Advertisement
Browse Subject Areas
?

Click through the PLOS taxonomy to find articles in your field.

For more information about PLOS Subject Areas, click here.

  • Loading metrics

Identifying Neurocognitive Decline at 36 Months among HIV-Positive Participants in the CHARTER Cohort Using Group-Based Trajectory Analysis

  • Marie-Josée Brouillette ,

    marie-josee.brouillette@mcgill.ca

    Affiliation Department of Psychiatry, McGill University, McGill University Health Centre, Montreal, Canada

  • Tracy Yuen ,

    Contributed equally to this work with: Tracy Yuen, Nancy E. Mayo

    Affiliations Institute of Health Policy, Management and Evaluation, University of Toronto, Toronto, Canada, Child Health Evaluative Sciences, Hospital for Sick Children, Toronto, Canada

  • Lesley K. Fellows ,

    ‡ These authors also contributed equally to this work.

    Affiliation Department of Neurology & Neurosurgery, McGill University, Montreal Neurological Institute, Montreal, Canada

  • Lucette A. Cysique ,

    ‡ These authors also contributed equally to this work.

    Affiliation University of New South Wales, St. Vincent's Hospital Sydney, Neuroscience Research Australia, Sydney, Australia

  • Robert K. Heaton ,

    ‡ These authors also contributed equally to this work.

    Affiliation HIV Neurobehavioural Research Centre, University of California San Diego, San Diego, California, United States Of America

  • Nancy E. Mayo

    Contributed equally to this work with: Tracy Yuen, Nancy E. Mayo

    Affiliation Division of Clinical Epidemiology, McGill University Health Centre, Montreal, Canada

Identifying Neurocognitive Decline at 36 Months among HIV-Positive Participants in the CHARTER Cohort Using Group-Based Trajectory Analysis

  • Marie-Josée Brouillette,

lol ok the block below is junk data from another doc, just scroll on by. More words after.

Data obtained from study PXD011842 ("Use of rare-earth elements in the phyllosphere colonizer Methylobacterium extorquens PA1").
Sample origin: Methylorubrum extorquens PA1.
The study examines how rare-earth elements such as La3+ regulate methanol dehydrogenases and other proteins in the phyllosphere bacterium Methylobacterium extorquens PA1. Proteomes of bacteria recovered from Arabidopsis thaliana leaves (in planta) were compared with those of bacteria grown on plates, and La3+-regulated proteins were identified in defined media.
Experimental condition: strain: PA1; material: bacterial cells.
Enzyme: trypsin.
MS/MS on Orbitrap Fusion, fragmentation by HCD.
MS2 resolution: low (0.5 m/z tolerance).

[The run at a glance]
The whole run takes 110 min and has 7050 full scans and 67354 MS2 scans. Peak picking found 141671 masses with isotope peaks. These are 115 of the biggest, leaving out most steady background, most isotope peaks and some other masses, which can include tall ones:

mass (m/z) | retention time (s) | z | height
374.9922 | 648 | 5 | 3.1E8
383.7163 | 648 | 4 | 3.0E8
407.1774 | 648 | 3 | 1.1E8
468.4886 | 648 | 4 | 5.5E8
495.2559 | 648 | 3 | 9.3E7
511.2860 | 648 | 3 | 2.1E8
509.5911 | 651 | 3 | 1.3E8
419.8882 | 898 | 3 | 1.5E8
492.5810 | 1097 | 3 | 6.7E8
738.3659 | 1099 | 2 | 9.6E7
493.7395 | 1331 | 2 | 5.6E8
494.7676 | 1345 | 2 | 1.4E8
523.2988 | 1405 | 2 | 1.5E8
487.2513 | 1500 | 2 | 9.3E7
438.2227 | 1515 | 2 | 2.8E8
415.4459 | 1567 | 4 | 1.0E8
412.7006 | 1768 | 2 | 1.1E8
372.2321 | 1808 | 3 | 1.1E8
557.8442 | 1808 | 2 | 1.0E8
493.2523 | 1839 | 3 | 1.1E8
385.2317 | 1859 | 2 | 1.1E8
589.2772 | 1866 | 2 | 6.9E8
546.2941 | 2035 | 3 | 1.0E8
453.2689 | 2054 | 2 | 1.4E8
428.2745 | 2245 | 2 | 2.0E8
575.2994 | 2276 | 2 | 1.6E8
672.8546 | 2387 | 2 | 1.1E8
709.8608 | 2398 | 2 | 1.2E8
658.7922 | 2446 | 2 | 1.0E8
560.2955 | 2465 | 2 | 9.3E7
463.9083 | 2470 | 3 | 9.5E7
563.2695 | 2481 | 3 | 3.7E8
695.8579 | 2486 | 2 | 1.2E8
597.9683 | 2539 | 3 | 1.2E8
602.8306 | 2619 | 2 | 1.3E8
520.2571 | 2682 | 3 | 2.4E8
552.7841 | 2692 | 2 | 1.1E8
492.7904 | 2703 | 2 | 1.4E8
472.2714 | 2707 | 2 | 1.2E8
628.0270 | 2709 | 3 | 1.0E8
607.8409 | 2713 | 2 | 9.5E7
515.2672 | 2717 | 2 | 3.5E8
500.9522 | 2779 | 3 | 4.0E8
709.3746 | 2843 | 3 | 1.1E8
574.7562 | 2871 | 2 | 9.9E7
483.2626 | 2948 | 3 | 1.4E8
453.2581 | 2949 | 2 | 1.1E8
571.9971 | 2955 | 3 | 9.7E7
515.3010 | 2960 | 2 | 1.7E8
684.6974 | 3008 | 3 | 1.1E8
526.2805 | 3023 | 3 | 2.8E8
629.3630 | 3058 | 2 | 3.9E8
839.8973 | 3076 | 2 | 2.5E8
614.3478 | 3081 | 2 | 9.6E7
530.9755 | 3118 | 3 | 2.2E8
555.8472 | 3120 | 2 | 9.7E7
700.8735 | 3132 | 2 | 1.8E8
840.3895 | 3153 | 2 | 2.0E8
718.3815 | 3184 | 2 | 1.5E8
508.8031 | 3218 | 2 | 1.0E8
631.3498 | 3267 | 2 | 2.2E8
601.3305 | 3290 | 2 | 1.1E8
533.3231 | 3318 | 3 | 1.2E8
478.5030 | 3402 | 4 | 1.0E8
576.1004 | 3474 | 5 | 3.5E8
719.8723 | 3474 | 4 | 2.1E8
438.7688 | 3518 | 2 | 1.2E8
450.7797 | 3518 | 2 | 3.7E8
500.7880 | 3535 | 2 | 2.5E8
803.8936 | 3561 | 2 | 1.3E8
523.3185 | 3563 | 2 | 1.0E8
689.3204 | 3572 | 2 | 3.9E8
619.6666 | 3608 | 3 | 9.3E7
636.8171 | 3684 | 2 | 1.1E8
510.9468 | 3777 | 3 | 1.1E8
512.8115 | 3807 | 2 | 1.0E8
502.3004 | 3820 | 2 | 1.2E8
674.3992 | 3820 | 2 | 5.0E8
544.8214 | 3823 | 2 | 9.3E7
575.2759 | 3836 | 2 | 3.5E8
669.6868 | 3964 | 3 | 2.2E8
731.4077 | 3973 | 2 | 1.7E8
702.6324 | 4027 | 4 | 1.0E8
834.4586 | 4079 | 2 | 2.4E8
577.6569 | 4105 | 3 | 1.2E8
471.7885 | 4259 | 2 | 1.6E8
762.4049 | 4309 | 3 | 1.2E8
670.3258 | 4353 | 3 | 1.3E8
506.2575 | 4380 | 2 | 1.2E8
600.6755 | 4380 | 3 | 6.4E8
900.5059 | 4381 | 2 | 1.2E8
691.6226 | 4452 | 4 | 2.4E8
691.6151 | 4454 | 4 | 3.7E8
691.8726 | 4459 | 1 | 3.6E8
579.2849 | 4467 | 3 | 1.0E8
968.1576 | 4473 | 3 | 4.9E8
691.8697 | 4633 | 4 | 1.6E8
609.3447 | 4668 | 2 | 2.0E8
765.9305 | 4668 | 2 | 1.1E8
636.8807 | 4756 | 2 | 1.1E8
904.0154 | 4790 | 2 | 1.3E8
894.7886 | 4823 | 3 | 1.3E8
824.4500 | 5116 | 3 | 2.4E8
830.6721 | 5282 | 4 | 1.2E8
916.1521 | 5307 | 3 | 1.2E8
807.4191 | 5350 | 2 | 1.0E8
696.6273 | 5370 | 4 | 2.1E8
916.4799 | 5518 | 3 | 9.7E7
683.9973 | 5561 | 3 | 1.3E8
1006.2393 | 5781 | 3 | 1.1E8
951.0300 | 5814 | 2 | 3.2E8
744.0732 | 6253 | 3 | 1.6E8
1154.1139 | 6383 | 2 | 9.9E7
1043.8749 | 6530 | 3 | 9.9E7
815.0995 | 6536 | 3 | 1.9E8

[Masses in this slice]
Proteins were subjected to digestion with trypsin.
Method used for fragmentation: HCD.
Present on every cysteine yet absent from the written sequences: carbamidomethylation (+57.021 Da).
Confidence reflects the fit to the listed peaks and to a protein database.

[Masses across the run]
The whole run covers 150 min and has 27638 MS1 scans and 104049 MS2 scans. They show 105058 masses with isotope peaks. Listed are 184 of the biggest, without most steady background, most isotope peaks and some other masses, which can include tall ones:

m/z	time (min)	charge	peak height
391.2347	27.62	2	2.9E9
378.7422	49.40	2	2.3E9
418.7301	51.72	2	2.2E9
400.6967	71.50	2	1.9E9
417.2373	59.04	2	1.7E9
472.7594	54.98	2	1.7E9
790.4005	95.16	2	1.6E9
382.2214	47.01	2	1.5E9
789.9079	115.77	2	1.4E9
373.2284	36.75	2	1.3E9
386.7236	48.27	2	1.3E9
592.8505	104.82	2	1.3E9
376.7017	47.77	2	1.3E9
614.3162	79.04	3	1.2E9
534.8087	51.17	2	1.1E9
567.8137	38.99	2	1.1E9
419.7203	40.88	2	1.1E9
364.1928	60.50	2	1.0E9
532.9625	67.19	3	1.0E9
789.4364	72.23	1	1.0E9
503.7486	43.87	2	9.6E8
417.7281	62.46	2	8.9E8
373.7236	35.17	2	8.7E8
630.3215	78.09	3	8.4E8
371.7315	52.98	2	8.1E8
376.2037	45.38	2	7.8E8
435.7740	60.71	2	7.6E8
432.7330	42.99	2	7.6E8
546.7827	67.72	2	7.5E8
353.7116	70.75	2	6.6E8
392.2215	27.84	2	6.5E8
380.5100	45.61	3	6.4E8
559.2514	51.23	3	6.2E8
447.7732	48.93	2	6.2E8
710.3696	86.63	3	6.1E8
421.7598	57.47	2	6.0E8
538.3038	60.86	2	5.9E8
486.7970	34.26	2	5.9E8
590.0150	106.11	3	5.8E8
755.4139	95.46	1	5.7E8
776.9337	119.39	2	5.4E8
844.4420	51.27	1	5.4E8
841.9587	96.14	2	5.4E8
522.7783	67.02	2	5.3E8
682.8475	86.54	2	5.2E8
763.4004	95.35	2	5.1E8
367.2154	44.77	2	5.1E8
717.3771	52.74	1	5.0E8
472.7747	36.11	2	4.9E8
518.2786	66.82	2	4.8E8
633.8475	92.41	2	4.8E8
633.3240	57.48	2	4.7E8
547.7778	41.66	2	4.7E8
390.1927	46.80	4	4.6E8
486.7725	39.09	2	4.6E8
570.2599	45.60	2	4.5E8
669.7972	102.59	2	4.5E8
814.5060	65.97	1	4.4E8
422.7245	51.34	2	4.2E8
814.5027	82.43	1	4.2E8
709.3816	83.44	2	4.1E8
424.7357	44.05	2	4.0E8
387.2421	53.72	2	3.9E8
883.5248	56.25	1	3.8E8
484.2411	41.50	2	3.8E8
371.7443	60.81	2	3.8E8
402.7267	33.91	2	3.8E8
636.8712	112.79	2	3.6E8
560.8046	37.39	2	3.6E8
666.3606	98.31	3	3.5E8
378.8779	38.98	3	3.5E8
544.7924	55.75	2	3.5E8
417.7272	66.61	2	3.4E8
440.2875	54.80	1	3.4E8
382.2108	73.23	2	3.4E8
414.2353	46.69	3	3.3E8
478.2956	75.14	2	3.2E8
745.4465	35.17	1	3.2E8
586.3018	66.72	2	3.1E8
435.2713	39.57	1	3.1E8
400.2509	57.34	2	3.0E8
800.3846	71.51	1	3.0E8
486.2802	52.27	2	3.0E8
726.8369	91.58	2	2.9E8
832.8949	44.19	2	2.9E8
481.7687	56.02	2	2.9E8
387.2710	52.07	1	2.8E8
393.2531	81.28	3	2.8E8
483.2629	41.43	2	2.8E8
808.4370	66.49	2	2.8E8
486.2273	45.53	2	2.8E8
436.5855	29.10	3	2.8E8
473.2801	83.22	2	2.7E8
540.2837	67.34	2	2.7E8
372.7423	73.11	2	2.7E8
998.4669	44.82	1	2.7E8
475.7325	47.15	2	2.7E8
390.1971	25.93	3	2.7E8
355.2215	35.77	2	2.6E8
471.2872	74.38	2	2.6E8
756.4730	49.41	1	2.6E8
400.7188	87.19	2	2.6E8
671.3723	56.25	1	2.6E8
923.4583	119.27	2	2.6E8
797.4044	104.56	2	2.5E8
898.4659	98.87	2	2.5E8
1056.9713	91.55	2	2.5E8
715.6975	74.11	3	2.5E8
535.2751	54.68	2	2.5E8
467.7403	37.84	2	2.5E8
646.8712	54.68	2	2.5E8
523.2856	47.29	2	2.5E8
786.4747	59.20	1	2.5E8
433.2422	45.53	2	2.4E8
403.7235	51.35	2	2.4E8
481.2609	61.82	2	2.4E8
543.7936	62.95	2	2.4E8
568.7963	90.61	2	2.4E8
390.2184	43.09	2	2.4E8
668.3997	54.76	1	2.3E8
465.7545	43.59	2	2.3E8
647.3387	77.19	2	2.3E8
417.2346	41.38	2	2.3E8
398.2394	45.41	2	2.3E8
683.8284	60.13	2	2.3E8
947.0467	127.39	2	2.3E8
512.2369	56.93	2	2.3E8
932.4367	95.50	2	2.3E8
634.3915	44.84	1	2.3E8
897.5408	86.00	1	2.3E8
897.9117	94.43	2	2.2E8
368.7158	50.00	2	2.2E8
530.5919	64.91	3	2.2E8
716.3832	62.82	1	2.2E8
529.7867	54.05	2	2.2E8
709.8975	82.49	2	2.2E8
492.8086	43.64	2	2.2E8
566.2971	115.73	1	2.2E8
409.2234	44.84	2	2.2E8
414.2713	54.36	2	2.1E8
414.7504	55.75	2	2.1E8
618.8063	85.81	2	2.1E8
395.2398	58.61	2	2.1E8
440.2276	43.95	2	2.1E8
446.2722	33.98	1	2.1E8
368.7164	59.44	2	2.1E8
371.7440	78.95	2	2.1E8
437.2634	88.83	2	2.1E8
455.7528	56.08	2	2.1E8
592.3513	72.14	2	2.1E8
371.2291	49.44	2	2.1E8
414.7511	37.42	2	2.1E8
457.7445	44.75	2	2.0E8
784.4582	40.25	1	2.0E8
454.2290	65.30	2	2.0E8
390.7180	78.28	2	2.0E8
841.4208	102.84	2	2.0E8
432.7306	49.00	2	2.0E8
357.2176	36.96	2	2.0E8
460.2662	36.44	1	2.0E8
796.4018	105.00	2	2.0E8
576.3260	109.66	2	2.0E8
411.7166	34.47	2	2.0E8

• Tracy Yuen, 
  • Lesley K. Fellows, 
  • Lucette A. Cysique, 
  • Robert K. Heaton, 
  • Nancy E. Mayo
PLOS
x

Abstract

Introduction

While HIV-associated neurocognitive impairment remains common despite the widespread use of combined antiretroviral therapy (cART), there have been relatively few studies investigating the trajectories of neurocognitive change in longitudinal NeuroAIDS studies.

Objective

To estimate the magnitude and pattern of neurocognitive change over the first 3 years of follow-up using Group-Based Trajectory Analysis (GBTA) applied to participants in the longitudinal arm of the CHARTER cohort.

Method

The study population consisted of 701 CHARTER participants who underwent neuropsychological (NP) testing on at least 2 occasions. Raw test scores on 15 NP measures were modeled using GBTA. Each trajectory was categorized as stable, improved or declined, according to two different criteria for change (whether the magnitude of the estimated change at 36 months differed ≥ 0.5 standard deviations from baseline value or changed by > the standard error of measurement estimated at times 1 and 2). Individuals who declined on one or more NP measures were categorized as decliners.

Results

Overall, 111 individuals (15.8%) declined on at least one NP test over 36 months, with the vast majority showing decline on a single NP test (93/111-83.8%). The posterior probability of group assignment was high in most participants (71%) after only 2 sessions, and in the overwhelming majority of those with 3+ sessions. Heterogeneity of trajectories was the norm rather than the exception. Individuals who declined had, on average, worse baseline NP performance on every test, were older, had a longer duration of HIV infection and more follow-up sessions.

Conclusion

The present study identified heterogeneous trajectories over 3 years across 15 NP raw test scores using GBTA. Cognitive decline was observed in only a small subset of this study cohort. Decliners had demographics and HIV characteristics that have been previously associated with cognitive decline, suggesting clinical validity for the method.

Introduction

In settings where combination antiretroviral therapy (cART) is widely available, the burden of neurocognitive complications has shifted from HIV-Associated Dementia to milder forms of HIV-related neurocognitive impairment [1,2]. These milder forms of impairment are nonetheless associated with decreased ability to function in everyday life[3], making them a focus of concern. Detecting decline in cognitive function may be particularly important clinically, as it suggests an active, potentially reversible process that requires further investigation and perhaps changes in management.